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Manufacturing metal parts: stamping vs fabrication

Supplier: Swift Metal Services Pty Ltd
28 October, 2014

Deciding how to manufacture metal parts using either metal stamping or repetition fabrication techniques is an important decision that ultimately affects the design, quality, timing, cost and repeatable performance of the metal components to be produced.

With many years experience, the team at Swift Metal Services has collated some of the benefits, disadvantages and considerations associated with each of these processes in order to develop a framework for deciding how to most efficiently produce parts that will best support your production requirements.

Metal stamping and metal fabrication – the fundamentals

In order to assess the pros and cons of metal pressing or stamping vs fabrication, it's helpful to review the fundamentals of these two technologies:

Metal stamping

Metal stamping (or pressing) encompasses an array of manufacturing processes such as punching, blanking, embossing, bending, flanging and coining using a machine press or stamping press.

Metal stampings can be a single stage operation where every stroke of the press produces a metal part, or parts can be produced through multiple stages and operations.

Metal fabrication

Metal fabrication predominately refers to creating metal components by cutting, folding, drilling, tapping and welding. This maybe followed by an assembly process.

Cutting can be done by sawing or shearing parts, or via CNC cutters using a laser, mill or waterjet cutting.

Folding is typically done by striking (manual or powered) or using press brakes or horizontal folders and similar tools.

Tapping and thread rolling is usually performed on an automatic thread rolling or tapping machine.

Final assembly brings the individual parts together by using semi-automated or robotic welding, adhesives, riveting, threaded fasteners or swaging of crimped seams.

Precision pressing or stamping

Advantages

Metal stampings are utilised throughout Australia to create a wide range of precision components.

Pressing and stamping is an efficient and cost-effective process for producing, medium to high volume production runs of parts using tooling to reduce costs, and increasingly incorporating secondary operations that produce unique product designs.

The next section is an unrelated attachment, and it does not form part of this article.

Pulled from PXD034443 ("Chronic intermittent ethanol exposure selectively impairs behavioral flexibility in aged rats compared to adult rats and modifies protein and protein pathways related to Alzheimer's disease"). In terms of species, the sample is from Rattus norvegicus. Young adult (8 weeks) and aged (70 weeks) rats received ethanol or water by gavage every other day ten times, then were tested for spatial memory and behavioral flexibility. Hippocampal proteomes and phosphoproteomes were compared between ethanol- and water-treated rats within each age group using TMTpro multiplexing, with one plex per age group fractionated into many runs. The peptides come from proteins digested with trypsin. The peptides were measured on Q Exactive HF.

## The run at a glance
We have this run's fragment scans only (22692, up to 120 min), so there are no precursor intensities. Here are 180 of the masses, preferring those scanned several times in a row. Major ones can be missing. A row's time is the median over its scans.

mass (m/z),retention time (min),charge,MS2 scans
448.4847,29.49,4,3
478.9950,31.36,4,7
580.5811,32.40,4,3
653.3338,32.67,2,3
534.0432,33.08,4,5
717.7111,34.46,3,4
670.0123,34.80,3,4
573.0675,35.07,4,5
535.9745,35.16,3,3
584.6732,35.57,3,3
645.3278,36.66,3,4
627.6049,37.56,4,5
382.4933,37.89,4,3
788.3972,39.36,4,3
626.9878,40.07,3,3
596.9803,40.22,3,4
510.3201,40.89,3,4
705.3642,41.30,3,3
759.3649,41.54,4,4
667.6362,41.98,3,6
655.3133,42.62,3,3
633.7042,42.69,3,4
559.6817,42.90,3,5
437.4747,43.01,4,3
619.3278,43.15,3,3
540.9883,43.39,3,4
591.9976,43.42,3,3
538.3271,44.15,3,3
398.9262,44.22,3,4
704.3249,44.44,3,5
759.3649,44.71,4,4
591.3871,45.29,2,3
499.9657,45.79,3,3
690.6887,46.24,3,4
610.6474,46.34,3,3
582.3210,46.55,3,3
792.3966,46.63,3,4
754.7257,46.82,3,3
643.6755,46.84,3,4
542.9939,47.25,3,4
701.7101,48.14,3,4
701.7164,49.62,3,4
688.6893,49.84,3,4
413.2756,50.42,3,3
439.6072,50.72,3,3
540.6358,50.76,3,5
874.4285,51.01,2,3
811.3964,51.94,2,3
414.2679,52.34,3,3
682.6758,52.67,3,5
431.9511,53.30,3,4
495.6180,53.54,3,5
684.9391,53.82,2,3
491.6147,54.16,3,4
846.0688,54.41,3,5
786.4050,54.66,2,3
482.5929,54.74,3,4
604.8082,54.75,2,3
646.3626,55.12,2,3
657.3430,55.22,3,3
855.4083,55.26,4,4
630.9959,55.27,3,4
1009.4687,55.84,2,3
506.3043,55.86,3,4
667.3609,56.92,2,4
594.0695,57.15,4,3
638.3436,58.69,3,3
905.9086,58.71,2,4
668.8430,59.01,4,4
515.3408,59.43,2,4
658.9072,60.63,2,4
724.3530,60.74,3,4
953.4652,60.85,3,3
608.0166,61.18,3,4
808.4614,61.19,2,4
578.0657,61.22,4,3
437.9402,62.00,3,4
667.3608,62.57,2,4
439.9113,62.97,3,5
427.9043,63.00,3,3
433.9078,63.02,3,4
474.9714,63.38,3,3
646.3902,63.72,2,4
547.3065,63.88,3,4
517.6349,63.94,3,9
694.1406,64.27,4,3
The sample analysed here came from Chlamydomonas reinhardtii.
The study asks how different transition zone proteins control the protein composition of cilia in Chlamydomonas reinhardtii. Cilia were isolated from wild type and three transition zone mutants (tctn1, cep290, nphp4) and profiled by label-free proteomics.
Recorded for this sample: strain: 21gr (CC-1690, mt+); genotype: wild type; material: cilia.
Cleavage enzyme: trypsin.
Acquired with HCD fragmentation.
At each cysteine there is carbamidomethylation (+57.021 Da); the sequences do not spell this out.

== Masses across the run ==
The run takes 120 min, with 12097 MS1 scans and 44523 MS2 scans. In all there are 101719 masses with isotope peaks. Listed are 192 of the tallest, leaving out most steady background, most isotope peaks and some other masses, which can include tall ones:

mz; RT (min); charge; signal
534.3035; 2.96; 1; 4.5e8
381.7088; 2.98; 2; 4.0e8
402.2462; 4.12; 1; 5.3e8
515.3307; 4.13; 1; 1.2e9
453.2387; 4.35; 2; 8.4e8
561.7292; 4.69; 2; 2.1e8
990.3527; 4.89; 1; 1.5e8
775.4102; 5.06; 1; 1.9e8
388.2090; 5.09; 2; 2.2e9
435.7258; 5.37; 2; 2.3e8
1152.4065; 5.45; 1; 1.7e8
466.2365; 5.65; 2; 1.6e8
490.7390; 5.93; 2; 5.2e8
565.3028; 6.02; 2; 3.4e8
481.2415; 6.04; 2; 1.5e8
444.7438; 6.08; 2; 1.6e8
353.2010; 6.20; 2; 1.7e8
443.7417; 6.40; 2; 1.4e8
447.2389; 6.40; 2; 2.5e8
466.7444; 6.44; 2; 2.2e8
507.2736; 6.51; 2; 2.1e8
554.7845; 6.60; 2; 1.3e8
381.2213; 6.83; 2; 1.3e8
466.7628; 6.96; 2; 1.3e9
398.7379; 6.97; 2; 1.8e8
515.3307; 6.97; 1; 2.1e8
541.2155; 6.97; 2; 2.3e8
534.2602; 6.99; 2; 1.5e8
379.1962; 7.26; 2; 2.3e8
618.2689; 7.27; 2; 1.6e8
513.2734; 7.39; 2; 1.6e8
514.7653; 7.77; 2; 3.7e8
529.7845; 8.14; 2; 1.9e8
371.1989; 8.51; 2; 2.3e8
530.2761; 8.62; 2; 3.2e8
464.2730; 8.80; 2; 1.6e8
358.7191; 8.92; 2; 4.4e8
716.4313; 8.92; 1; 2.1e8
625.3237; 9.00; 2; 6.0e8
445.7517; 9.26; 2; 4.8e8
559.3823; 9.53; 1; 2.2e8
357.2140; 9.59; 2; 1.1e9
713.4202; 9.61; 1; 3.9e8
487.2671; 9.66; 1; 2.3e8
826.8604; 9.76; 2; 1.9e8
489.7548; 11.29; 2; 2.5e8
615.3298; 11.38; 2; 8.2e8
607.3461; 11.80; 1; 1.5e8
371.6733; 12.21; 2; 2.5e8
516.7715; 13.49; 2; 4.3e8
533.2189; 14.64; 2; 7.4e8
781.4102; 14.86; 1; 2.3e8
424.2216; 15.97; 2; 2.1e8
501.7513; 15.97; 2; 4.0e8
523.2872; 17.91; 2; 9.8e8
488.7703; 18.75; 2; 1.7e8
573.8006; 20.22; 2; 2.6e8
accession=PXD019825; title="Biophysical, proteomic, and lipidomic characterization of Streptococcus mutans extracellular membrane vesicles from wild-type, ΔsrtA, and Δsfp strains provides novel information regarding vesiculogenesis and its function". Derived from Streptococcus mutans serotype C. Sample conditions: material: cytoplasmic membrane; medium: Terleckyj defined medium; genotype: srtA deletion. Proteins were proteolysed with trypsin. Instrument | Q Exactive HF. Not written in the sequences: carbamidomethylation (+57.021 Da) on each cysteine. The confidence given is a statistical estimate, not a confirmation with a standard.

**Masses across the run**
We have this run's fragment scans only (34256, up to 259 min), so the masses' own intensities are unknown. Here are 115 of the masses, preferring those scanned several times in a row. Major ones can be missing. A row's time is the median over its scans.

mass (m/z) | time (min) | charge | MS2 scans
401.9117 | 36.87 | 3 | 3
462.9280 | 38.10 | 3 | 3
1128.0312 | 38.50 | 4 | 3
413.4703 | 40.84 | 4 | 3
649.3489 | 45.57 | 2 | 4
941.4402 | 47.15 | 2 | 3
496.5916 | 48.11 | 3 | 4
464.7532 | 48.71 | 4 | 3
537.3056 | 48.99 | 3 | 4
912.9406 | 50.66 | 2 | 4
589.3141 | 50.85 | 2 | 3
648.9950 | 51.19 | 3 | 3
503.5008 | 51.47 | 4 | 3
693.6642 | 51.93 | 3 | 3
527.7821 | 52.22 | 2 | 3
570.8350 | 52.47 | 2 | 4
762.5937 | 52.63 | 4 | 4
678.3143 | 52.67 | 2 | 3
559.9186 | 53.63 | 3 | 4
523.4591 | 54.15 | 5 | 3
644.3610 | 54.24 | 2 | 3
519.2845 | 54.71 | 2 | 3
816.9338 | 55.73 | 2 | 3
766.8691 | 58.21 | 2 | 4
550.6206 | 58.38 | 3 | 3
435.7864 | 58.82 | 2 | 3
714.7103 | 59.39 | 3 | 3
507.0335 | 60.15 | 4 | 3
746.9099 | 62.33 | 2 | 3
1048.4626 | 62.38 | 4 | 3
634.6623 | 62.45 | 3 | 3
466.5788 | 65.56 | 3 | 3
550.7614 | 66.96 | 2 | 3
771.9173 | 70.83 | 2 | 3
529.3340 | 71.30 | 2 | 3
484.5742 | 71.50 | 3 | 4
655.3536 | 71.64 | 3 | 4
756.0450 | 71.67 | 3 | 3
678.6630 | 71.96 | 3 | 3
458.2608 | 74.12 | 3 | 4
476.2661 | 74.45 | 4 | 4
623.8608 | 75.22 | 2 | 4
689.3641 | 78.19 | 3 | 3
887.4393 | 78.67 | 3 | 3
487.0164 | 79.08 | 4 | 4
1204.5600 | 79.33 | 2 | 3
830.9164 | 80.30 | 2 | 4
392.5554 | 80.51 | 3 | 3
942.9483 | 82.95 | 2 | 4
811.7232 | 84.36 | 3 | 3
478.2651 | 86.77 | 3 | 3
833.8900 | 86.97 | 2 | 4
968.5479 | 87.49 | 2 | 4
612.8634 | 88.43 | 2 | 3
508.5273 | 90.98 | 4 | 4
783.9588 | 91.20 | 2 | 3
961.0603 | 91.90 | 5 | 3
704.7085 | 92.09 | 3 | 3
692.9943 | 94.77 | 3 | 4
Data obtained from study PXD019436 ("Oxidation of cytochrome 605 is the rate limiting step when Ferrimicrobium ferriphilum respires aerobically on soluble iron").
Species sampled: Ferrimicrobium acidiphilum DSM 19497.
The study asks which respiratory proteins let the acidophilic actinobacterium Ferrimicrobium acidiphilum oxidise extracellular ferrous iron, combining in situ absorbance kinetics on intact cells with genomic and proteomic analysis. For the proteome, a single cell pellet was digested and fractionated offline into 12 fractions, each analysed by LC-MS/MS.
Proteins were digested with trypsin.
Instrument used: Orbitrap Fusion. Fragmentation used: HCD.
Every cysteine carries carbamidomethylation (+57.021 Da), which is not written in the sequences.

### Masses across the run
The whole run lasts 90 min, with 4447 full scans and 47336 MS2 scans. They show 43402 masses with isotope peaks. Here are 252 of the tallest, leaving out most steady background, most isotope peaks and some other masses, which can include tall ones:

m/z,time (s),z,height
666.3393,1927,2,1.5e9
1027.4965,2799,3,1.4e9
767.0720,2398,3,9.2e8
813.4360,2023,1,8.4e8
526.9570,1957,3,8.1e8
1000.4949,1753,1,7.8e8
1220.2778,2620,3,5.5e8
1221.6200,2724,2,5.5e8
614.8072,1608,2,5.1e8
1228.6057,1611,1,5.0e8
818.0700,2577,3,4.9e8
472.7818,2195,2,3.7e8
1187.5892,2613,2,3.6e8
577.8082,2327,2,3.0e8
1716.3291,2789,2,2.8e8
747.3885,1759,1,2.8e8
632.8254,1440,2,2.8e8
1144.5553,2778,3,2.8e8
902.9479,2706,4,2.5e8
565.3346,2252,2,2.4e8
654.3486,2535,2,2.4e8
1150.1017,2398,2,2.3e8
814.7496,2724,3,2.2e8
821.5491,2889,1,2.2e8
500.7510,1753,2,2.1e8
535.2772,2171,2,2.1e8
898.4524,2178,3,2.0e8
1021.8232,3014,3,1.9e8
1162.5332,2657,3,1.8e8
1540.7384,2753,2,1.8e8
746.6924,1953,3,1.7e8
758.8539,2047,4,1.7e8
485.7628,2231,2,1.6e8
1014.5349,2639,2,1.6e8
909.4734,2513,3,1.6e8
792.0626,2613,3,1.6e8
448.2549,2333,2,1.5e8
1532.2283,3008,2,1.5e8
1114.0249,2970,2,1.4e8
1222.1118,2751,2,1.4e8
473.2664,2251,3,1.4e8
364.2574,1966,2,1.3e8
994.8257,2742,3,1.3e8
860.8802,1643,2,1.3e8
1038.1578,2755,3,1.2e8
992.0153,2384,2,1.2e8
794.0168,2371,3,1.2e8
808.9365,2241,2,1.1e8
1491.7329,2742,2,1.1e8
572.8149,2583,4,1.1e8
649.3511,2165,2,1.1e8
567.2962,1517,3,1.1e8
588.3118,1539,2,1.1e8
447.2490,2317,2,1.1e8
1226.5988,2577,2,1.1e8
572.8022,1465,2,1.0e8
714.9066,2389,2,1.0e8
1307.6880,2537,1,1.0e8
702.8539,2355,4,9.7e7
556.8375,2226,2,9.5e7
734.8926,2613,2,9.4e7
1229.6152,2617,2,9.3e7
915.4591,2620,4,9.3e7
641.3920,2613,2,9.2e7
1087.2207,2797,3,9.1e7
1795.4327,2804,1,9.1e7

Precision stamping is a fast, accurate and cost-effective solution for manufacturing quantities of complex products. The process is well-suited for medium to high volumes because the per part set-up and labour costs reduce significantly as production levels increase

Precision stamping can be performed on manual presses however efficiency is optimised when using highly automated coil-fed presses and incorporating secondary operations within both the press and/or die. Value add operations including automatic stud or nut insertion, in-die tapping, even in-die welding and assembly can be incorporated to increase the value of parts

Complex products and innovative designs can be created using sophisticated precision stampings. Benefits include material flow or drawing as well as close tolerances, and repeatability not possible with fabrication techniques.

Metal pressed parts typically allow for lower per part material costs as metal is purchased purchase in coil stock instead sheet steel, and produce less scrap in the production process.

Companies with stamping and pressing abilities in advanced production techniques such as Swift Metal Services, combined with an in-house tool room for tool design and maintenance are especially equipped for pressing and stamping of componentry.

Disadvantages

Initial tooling expenses may render metal stamping ineffective for short production runs

Longer lead times are usually required due to the 20 -25 working days lead time taken to develop and manufacture tooling

Inflexible due to the costs and downtime required to make design changes once tools have been produced.

Repetition fabrication